Undergraduate Course: Rational Animals: Human Nature in Early Modern Thought (HIST10386)
|School||School of History, Classics and Archaeology
||College||College of Arts, Humanities and Social Sciences
|Credit level (Normal year taken)||SCQF Level 10 (Year 4 Undergraduate)
||Availability||Not available to visiting students
|Summary||This course is about theories of human nature in European thought, from roughly the mid fifteenth to the mid seventeenth century. This was a time of cultural, religious and philosophical ferment, in which established notions of what it is to be human were challenged and displaced by new understandings associated with the Renaissance revival of classical learning, the Protestant and Catholic Reformations, and the rise of the new science.
The first half of the course traces changing conceptions of the human being in natural philosophy and medicine. Particular attention will be given to debates about the relationship between body and soul, as well as to questions concerning the boundaries separating humans from non-humans (such as demons and animals). The second half of the course focuses on ethical, spiritual and political accounts of human nature. Key themes here will include contrasting classical views of the supreme good for human beings, theological understandings of the Fall and its consequences, and the flowering of both secular and spiritual forms of self-knowledge and self-analysis. Emphasis throughout will be on first-hand, close analysis of primary texts (both by famous authors such as Marsilio Ficino, Andreas Vesalius, Ignatius of Loyola, and René Descartes and by less well-known figures such as Juan Luis Vives, John Abernethy and Mary Wroth), but always in relation to their social, religious, political and intellectual contexts.
Seminar topics may include the following: theories of body and soul; boundaries of the human (including gender and the status of women; demonology, witchcraft and possession; animal language and rationality; and the status of 'savages' and 'primitives'); the relationship between classical ethics (Aristotelian, Platonic, Stoic and Epicurean) and Christianity; theological debates about original sin, free will and human agency; ethical and spiritual perspectives on self-knowledge; conceptions of human nature in political thought; historiographical debates about individualism and the secularisation of knowledge.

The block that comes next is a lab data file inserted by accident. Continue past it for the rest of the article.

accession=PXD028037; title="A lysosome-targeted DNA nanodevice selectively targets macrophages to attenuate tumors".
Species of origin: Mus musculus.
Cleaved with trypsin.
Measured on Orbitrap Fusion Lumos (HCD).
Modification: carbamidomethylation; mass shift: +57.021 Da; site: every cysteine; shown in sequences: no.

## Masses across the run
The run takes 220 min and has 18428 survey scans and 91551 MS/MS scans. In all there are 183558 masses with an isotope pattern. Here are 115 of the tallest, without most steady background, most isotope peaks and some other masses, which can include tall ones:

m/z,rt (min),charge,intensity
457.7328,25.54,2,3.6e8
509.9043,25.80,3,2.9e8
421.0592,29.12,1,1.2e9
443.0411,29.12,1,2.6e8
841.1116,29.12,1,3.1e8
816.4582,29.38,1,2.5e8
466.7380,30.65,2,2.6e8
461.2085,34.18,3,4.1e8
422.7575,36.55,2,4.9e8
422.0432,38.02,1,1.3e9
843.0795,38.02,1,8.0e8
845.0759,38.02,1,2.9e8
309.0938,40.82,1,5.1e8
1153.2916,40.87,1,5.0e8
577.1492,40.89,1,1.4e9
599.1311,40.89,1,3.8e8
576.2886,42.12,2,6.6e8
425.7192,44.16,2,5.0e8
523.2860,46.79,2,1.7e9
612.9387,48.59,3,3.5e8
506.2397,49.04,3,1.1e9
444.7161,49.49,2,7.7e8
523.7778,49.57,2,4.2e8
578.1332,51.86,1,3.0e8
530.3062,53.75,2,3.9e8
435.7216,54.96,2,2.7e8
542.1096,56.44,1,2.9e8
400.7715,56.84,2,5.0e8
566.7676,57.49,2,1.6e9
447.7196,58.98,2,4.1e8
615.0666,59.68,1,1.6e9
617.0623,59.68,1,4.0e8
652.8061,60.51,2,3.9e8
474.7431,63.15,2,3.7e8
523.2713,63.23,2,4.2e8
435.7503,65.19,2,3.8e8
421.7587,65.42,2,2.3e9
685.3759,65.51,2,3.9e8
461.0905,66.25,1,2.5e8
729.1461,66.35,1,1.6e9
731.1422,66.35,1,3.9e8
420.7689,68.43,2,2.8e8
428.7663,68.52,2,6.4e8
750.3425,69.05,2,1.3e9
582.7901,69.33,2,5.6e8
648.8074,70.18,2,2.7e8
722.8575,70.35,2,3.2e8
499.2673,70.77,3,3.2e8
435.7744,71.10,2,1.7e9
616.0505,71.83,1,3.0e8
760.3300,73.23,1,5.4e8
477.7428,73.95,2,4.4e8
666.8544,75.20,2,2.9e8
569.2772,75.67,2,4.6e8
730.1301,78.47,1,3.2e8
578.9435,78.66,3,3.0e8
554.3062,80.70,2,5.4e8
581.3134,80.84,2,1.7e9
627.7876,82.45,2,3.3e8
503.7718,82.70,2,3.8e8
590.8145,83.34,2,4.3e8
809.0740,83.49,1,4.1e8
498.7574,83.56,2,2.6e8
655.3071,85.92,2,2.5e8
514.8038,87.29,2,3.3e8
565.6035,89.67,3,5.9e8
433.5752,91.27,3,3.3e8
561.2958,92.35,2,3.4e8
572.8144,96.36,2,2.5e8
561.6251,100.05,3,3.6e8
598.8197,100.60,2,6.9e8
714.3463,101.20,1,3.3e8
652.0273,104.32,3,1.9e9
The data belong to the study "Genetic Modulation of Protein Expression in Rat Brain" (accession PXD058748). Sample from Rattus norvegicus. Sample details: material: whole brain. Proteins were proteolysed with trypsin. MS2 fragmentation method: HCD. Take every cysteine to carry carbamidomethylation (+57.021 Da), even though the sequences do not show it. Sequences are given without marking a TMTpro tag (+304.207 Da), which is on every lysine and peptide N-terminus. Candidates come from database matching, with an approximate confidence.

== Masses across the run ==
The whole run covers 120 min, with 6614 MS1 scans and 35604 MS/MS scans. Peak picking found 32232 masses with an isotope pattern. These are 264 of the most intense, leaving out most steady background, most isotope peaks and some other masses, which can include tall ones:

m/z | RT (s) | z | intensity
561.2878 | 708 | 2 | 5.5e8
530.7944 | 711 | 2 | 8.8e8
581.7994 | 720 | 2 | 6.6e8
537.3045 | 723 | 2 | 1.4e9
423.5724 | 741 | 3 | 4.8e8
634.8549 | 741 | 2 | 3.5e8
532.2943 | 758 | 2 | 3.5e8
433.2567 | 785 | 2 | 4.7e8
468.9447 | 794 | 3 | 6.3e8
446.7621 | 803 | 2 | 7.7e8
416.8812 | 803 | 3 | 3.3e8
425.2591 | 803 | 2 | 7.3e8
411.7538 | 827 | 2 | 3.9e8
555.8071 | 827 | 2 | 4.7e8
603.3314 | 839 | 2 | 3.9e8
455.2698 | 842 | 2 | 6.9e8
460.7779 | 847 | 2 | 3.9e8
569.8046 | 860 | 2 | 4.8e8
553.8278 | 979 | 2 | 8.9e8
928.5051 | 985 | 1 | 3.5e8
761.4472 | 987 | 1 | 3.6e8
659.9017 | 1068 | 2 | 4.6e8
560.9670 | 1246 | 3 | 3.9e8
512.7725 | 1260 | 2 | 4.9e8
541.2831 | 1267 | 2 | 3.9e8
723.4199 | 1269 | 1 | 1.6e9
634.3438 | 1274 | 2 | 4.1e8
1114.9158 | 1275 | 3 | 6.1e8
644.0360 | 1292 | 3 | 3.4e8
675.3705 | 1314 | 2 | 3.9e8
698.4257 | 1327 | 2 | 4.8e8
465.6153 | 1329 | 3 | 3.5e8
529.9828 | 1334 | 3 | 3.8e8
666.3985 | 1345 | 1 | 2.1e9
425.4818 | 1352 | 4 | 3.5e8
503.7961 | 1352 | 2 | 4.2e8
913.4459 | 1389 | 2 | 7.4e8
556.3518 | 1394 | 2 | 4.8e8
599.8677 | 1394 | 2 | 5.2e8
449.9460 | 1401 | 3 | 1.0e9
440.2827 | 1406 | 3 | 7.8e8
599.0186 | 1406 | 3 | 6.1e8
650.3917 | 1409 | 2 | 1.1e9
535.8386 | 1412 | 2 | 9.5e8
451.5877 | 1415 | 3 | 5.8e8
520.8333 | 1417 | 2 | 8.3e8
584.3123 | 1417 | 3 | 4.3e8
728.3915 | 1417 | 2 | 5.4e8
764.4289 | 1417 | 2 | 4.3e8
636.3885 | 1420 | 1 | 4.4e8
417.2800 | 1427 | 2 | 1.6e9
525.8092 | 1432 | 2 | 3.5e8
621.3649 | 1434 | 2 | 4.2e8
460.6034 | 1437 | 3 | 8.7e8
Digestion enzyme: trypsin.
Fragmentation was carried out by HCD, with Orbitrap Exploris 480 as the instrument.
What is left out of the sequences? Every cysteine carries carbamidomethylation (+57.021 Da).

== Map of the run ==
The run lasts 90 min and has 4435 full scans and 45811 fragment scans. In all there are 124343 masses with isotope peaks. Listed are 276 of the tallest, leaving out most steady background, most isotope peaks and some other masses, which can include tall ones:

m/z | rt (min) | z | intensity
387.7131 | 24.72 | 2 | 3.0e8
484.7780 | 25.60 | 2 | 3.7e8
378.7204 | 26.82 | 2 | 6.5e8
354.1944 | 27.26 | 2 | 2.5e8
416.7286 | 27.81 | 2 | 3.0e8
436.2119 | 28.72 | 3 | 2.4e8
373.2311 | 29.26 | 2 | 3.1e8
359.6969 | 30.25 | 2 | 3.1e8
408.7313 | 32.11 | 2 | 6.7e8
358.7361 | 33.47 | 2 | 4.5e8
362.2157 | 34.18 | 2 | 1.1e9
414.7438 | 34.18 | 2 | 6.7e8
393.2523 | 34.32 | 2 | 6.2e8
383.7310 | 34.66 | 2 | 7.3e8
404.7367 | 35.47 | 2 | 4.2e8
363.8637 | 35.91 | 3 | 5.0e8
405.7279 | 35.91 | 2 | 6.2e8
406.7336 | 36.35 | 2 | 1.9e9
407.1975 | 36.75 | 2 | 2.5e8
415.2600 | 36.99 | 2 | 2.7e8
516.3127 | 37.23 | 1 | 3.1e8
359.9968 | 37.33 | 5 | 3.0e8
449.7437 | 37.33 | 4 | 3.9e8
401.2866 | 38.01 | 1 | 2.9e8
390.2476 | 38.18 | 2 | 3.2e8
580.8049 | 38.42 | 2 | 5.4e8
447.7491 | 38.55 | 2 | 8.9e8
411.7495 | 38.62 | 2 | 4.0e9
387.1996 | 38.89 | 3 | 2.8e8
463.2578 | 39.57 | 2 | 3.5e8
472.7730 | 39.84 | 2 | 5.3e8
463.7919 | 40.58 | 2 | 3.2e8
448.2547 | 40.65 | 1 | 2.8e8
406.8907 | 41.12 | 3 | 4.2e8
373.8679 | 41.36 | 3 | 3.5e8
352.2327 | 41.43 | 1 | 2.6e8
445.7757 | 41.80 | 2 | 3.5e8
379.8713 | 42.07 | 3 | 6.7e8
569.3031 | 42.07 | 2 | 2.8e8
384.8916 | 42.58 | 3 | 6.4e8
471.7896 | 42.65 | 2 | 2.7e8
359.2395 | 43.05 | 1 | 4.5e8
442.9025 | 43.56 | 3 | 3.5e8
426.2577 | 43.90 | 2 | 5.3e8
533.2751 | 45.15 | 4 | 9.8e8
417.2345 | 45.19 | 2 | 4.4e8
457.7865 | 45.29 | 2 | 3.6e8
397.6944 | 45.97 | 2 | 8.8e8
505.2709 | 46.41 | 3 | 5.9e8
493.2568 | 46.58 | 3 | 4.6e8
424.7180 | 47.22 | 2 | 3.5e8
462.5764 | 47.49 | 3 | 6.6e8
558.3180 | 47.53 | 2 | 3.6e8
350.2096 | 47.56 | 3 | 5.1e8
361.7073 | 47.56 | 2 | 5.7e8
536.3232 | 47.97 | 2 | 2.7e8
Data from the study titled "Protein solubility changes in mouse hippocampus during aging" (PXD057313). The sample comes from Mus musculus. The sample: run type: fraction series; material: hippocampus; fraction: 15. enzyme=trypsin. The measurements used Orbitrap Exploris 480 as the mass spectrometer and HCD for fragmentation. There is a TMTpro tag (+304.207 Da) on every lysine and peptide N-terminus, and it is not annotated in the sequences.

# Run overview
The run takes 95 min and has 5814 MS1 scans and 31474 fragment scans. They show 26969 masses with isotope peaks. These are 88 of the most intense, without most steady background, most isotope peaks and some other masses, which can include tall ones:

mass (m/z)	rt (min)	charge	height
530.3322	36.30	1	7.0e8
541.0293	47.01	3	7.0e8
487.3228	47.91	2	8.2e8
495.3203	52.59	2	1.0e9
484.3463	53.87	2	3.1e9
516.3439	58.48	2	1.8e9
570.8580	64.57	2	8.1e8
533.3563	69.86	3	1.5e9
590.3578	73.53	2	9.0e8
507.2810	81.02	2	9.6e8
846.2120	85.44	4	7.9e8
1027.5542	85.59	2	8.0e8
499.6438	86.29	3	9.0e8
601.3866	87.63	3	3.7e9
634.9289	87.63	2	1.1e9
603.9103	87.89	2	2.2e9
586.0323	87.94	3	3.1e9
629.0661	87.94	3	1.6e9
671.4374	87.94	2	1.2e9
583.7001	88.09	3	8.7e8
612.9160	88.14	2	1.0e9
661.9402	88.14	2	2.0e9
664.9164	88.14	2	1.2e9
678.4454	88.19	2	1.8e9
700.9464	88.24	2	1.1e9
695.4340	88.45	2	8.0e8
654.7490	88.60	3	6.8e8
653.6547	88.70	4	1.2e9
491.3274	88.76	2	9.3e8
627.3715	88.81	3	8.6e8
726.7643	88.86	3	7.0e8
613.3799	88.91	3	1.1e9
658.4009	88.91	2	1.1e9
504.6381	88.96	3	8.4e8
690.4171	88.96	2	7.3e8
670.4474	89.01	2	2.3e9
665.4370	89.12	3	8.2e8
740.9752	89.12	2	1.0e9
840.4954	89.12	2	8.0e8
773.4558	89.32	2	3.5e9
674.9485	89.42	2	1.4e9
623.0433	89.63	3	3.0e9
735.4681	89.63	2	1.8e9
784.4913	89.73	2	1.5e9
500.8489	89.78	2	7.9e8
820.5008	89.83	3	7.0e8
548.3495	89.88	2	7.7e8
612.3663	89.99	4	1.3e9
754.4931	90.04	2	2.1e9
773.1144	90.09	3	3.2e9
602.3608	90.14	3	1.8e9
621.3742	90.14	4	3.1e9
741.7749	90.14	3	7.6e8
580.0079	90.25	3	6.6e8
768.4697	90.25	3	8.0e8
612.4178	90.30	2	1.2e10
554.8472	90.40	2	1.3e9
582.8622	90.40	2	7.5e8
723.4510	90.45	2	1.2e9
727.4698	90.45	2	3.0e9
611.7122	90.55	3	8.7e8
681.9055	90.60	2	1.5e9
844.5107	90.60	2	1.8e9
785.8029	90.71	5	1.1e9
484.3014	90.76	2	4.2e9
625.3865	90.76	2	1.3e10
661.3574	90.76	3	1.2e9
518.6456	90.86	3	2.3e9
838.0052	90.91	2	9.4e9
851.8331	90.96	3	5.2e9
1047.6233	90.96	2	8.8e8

Entry Requirements (not applicable to Visiting Students)
||Other requirements|| A pass or passes in 40 credits of first level historical courses or equivalent and a pass or passes in 40 credits of second level historical courses or equivalent.
Before enrolling students on this course, Personal Tutors are asked to contact the History Honours Admission Administrator to ensure that a place is available (Tel: 50 3780).
Course Delivery Information
|Academic year 2019/20, Not available to visiting students (SS1)
|Learning and Teaching activities (Further Info)
Seminar/Tutorial Hours 44,
Summative Assessment Hours 3,
Programme Level Learning and Teaching Hours 8,
Directed Learning and Independent Learning Hours
|Assessment (Further Info)
|Additional Information (Assessment)
||- 2 x 4,000 word essays, one due in each semester (each worth 20%)
- 1 x 3 hour exam (40%)
- 1 10 minute oral presentation (10%)
- class participation (10%)
||Students will receive written feedback on their coursework, and will have the opportunity to discuss that feedback further with the Course Organiser during their published office hours or by appointment.
||Hours & Minutes
|Main Exam Diet S2 (April/May)||3:00|
On completion of this course, the student will be able to:
- demonstrate, by way of coursework and examination as required, command of the body of knowledge considered in the course;
- demonstrate, by way of coursework and examination as required, an ability to read, analyse and reflect critically upon relevant scholarship;
- demonstrate, by way of coursework and examination as required, an ability to understand, evaluate and utilise a variety of primary source material;
- demonstrate, by way of coursework and examination as required, the ability to develop and sustain scholarly arguments in oral and written form, by formulating appropriate questions and utilising relevant evidence;
- demonstrate independence of mind and initiative; intellectual integrity and maturity; an ability to evaluate the work of others, including peers.
|Peter Dear, Revolutionizing the Sciences: European Knowledge and Its Ambitions, 1500-1700, 2nd edn (Princeton, 2009).|
D. Garber and M. Ayers (ed.), The Cambridge History of Seventeenth Century Philosophy, 2 vols (Cambridge, 1998).
P. O. Kristeller, Renaissance Concepts of Man (New York, 1972).
A. McGrath, Reformation Thought: An Introduction, 2nd edn (Oxford, 1993).
M. Moriarty, Fallen Nature, Fallen Selves (Oxford, 2006).
C. B. Schmitt, Quentin Skinner, Eckhard Kessler and Jill Kraye (eds), The Cambridge History of Renaissance Philosophy (Cambridge, 1988).
F. Vidal, The Sciences of the Soul: The Early Modern Origins of Psychology, trans. Saskia Brown (Chicago, 2011).
|Graduate Attributes and Skills
||This course will help students develop a range of transferable skills, including:
- the ability to manage one's time effectively, work to deadlines, and perform effectively under pressure;
- the ability to gather, sift, organise and evaluate large quantities of textual evidence;
- the ability to marshal argument in both written and oral form;
- the ability to work independently and as part of a pair or larger group.
|Course organiser||Dr Felicity Green
Tel: (0131 6)51 3856
|Course secretary||Miss Katy Robinson
Tel: (0131 6)50 3780